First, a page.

Recently at one of the *many* soccer events baby and I attend, I chatted briefly with two women sitting in front of me. Then, they continued talking to each other: "My neighbor has six kids and is pregnant with number seven, the poor thing. And they're all, like, under the age of nine." Her voice was heavy with disapproval.
Therein lies the difference between women who should and should not have large families. I have never, ever, considered my children a burden. They are all gifts beyond measure to me, and because of them I am the luckiest person I know. Sometimes I feel overworked, but never, ever EVER have I wished them not here. To me they are jewels of the universe. I cannot overstate this -- I. Cherish. Each.
I visit Rabbi Schmuley's website now and then. In his writings about his large family he refers to the dismissive attitude he and his wife encountered with the birth of their eighth child. He poses the question: why is it acceptable and enviable to own boats, jets, take extensive and expensive vacations, drape oneself in costly dress, and essentially display conspicuous consumption, yet to channel one's resources into the creation and raising of children is frowned on? How did having money become more socially important than raising children?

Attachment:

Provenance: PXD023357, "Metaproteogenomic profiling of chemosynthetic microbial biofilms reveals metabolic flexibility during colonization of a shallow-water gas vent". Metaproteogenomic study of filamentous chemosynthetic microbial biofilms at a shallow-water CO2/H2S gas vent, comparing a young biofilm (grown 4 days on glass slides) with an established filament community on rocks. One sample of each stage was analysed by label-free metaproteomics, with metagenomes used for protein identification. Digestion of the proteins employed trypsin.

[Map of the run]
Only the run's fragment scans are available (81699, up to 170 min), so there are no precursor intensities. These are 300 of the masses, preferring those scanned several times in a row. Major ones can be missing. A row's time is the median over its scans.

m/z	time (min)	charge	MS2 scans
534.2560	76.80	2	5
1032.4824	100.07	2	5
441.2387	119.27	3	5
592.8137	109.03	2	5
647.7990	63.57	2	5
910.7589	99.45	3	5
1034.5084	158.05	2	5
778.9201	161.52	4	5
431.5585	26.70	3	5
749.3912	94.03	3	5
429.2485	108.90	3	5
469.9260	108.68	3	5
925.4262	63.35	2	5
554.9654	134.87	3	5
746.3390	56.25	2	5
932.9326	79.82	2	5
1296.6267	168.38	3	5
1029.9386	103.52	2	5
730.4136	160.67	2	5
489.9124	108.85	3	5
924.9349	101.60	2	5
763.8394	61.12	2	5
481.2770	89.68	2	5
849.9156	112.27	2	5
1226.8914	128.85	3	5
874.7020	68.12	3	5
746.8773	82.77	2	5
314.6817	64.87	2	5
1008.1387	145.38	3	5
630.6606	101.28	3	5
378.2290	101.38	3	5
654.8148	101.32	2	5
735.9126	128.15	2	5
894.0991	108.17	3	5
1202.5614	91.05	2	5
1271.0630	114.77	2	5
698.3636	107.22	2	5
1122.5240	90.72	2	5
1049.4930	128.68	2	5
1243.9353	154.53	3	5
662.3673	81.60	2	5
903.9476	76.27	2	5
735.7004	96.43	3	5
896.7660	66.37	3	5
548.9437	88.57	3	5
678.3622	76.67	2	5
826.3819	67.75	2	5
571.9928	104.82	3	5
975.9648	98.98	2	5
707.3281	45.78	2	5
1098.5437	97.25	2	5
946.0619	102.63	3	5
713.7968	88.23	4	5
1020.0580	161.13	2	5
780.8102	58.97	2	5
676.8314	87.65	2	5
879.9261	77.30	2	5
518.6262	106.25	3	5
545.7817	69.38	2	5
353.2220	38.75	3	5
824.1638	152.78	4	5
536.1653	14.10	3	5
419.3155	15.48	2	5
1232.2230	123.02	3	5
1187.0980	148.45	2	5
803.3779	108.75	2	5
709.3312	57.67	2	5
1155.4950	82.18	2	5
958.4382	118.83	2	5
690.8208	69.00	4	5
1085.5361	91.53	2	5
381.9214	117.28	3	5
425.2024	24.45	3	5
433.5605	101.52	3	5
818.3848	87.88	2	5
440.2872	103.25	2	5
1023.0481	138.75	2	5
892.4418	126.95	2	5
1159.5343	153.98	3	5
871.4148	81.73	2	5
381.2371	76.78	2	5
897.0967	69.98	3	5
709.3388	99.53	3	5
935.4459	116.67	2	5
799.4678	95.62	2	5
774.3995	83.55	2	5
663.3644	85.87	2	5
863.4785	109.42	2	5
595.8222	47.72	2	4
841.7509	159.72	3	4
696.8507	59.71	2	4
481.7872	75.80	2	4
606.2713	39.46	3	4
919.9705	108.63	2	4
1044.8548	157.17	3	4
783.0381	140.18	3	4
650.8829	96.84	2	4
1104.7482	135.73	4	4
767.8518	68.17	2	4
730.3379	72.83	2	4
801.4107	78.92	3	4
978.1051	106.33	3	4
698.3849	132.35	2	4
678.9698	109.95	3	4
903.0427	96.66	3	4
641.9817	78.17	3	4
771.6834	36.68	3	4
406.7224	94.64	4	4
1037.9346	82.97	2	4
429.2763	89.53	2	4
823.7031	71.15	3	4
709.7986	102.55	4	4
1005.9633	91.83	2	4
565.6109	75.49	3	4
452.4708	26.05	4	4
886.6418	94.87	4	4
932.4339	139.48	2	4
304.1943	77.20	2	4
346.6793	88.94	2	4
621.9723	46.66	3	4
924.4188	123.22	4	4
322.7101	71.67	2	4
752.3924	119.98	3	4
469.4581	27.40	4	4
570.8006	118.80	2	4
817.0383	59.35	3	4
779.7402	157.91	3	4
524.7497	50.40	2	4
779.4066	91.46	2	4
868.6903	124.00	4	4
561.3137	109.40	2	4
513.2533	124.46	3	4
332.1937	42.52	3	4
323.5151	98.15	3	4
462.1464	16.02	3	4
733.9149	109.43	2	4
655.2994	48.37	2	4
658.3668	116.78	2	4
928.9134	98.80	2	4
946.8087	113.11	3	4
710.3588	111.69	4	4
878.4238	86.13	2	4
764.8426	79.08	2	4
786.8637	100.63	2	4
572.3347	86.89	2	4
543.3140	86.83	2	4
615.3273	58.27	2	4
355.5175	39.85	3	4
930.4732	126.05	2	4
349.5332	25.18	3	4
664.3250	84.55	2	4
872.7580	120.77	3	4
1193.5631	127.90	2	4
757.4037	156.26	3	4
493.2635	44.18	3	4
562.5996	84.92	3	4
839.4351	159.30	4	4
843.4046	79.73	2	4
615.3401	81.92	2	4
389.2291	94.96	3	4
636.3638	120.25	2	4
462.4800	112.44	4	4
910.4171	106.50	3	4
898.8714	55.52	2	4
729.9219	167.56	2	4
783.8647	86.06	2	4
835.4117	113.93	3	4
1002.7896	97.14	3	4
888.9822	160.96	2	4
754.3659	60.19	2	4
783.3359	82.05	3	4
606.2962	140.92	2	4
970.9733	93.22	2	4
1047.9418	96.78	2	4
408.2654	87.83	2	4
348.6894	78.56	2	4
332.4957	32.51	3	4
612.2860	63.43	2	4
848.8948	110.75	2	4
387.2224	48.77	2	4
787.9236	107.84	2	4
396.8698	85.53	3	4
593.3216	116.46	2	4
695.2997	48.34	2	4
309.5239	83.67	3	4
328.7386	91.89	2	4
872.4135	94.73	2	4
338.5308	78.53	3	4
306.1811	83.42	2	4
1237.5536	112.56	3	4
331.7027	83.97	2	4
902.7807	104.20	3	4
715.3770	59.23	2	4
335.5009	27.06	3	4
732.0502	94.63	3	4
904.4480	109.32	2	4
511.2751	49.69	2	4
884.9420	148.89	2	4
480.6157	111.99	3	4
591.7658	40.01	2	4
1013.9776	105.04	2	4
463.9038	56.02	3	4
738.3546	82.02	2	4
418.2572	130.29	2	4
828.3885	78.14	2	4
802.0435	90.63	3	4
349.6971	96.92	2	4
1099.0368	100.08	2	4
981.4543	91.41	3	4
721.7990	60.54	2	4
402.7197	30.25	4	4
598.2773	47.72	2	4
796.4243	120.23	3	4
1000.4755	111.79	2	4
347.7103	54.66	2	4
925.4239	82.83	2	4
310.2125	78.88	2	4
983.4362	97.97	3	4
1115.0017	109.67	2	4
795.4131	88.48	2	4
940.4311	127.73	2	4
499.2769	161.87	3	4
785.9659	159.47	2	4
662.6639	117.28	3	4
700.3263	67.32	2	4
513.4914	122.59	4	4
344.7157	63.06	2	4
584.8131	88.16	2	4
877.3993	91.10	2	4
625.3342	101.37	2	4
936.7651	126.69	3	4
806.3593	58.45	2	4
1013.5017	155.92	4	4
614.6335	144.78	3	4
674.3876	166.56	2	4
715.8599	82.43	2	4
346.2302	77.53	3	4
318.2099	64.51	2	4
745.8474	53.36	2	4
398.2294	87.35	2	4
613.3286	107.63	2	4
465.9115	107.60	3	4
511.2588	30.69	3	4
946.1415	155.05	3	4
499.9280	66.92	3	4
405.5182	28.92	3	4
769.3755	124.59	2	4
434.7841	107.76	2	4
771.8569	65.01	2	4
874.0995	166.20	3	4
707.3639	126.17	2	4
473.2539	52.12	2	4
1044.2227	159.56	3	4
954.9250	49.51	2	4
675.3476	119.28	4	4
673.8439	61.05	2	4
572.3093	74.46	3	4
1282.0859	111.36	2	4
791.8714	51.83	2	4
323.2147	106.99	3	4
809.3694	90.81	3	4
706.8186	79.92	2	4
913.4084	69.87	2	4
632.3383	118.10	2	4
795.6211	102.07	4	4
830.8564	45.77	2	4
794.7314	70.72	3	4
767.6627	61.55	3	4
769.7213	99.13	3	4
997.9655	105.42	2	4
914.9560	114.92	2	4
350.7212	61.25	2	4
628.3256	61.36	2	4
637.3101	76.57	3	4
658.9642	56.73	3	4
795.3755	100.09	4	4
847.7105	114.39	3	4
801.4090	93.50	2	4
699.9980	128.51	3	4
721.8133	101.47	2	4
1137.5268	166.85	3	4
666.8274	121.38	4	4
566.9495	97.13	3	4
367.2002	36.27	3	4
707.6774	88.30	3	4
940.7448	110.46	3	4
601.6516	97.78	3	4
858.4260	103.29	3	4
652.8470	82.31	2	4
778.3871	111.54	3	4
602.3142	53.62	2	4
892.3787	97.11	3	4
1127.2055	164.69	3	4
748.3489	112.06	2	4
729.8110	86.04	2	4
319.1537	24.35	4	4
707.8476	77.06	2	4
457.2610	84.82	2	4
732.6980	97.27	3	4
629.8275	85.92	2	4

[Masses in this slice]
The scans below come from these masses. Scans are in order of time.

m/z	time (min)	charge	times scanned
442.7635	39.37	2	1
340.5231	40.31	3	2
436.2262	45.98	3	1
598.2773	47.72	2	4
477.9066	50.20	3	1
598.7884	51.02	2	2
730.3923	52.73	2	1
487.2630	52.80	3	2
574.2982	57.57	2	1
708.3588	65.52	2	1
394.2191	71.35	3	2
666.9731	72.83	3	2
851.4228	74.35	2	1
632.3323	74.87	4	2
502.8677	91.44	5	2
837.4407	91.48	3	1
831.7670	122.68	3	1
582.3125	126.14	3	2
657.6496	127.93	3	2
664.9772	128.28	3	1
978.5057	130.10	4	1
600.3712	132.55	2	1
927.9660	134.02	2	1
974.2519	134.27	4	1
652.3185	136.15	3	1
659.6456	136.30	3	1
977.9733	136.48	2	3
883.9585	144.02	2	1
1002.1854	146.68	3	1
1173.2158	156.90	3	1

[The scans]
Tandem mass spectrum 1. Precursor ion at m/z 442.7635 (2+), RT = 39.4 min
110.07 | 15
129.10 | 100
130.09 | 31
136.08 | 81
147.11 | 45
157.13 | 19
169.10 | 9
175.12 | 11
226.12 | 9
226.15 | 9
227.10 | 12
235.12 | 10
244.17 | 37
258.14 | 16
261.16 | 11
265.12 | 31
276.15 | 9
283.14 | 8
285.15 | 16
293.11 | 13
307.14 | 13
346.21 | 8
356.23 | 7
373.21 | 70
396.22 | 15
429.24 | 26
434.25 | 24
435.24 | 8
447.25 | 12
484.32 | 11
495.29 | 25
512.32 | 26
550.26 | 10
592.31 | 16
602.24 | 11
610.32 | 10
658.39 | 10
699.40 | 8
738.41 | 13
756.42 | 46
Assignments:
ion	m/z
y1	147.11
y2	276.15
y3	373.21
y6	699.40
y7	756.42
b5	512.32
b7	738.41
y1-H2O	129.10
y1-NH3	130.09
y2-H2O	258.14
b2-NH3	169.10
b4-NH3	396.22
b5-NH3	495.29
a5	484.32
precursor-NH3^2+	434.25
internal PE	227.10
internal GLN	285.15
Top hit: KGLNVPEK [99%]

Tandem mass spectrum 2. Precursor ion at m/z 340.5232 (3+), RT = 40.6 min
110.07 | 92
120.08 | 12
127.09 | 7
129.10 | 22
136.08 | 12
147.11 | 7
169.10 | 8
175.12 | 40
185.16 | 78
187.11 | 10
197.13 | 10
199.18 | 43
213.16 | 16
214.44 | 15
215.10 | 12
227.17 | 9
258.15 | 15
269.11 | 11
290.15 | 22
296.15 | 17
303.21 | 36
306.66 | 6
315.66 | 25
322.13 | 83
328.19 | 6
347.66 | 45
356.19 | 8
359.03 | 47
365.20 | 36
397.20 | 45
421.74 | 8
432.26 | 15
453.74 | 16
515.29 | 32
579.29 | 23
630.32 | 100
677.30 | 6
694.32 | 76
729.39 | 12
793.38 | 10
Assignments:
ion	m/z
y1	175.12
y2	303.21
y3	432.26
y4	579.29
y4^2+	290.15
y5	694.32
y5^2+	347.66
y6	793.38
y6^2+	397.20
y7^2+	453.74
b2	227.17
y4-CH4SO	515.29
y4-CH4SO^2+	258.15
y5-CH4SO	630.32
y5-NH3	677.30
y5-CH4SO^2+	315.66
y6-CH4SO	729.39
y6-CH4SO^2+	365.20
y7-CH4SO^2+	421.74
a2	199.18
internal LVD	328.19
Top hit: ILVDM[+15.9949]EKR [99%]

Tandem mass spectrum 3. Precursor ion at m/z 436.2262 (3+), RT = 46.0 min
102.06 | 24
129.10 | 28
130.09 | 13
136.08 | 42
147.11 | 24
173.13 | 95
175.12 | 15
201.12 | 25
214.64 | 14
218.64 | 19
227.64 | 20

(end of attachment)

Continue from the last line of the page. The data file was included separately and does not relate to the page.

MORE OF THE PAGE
Is it a knee jerk reaction to climate change? Maybe, but most larger sized families I know live pretty austere lives by sheer financial necessity. It's true we use up more oxygen than smaller families, but we also recycle our possessions until they can be used no more, take fewer airplane rides, consume less commercially prepared foods, and in our case, live in smaller homes. It is extremely difficult to accurately assess a single person's impact on the environment since we all live differently. Will Emmeline leave a bigger mark on the earth than someone who came from a small family? I don't know. But I know she is supposed to be here, and I know she is deeply loved.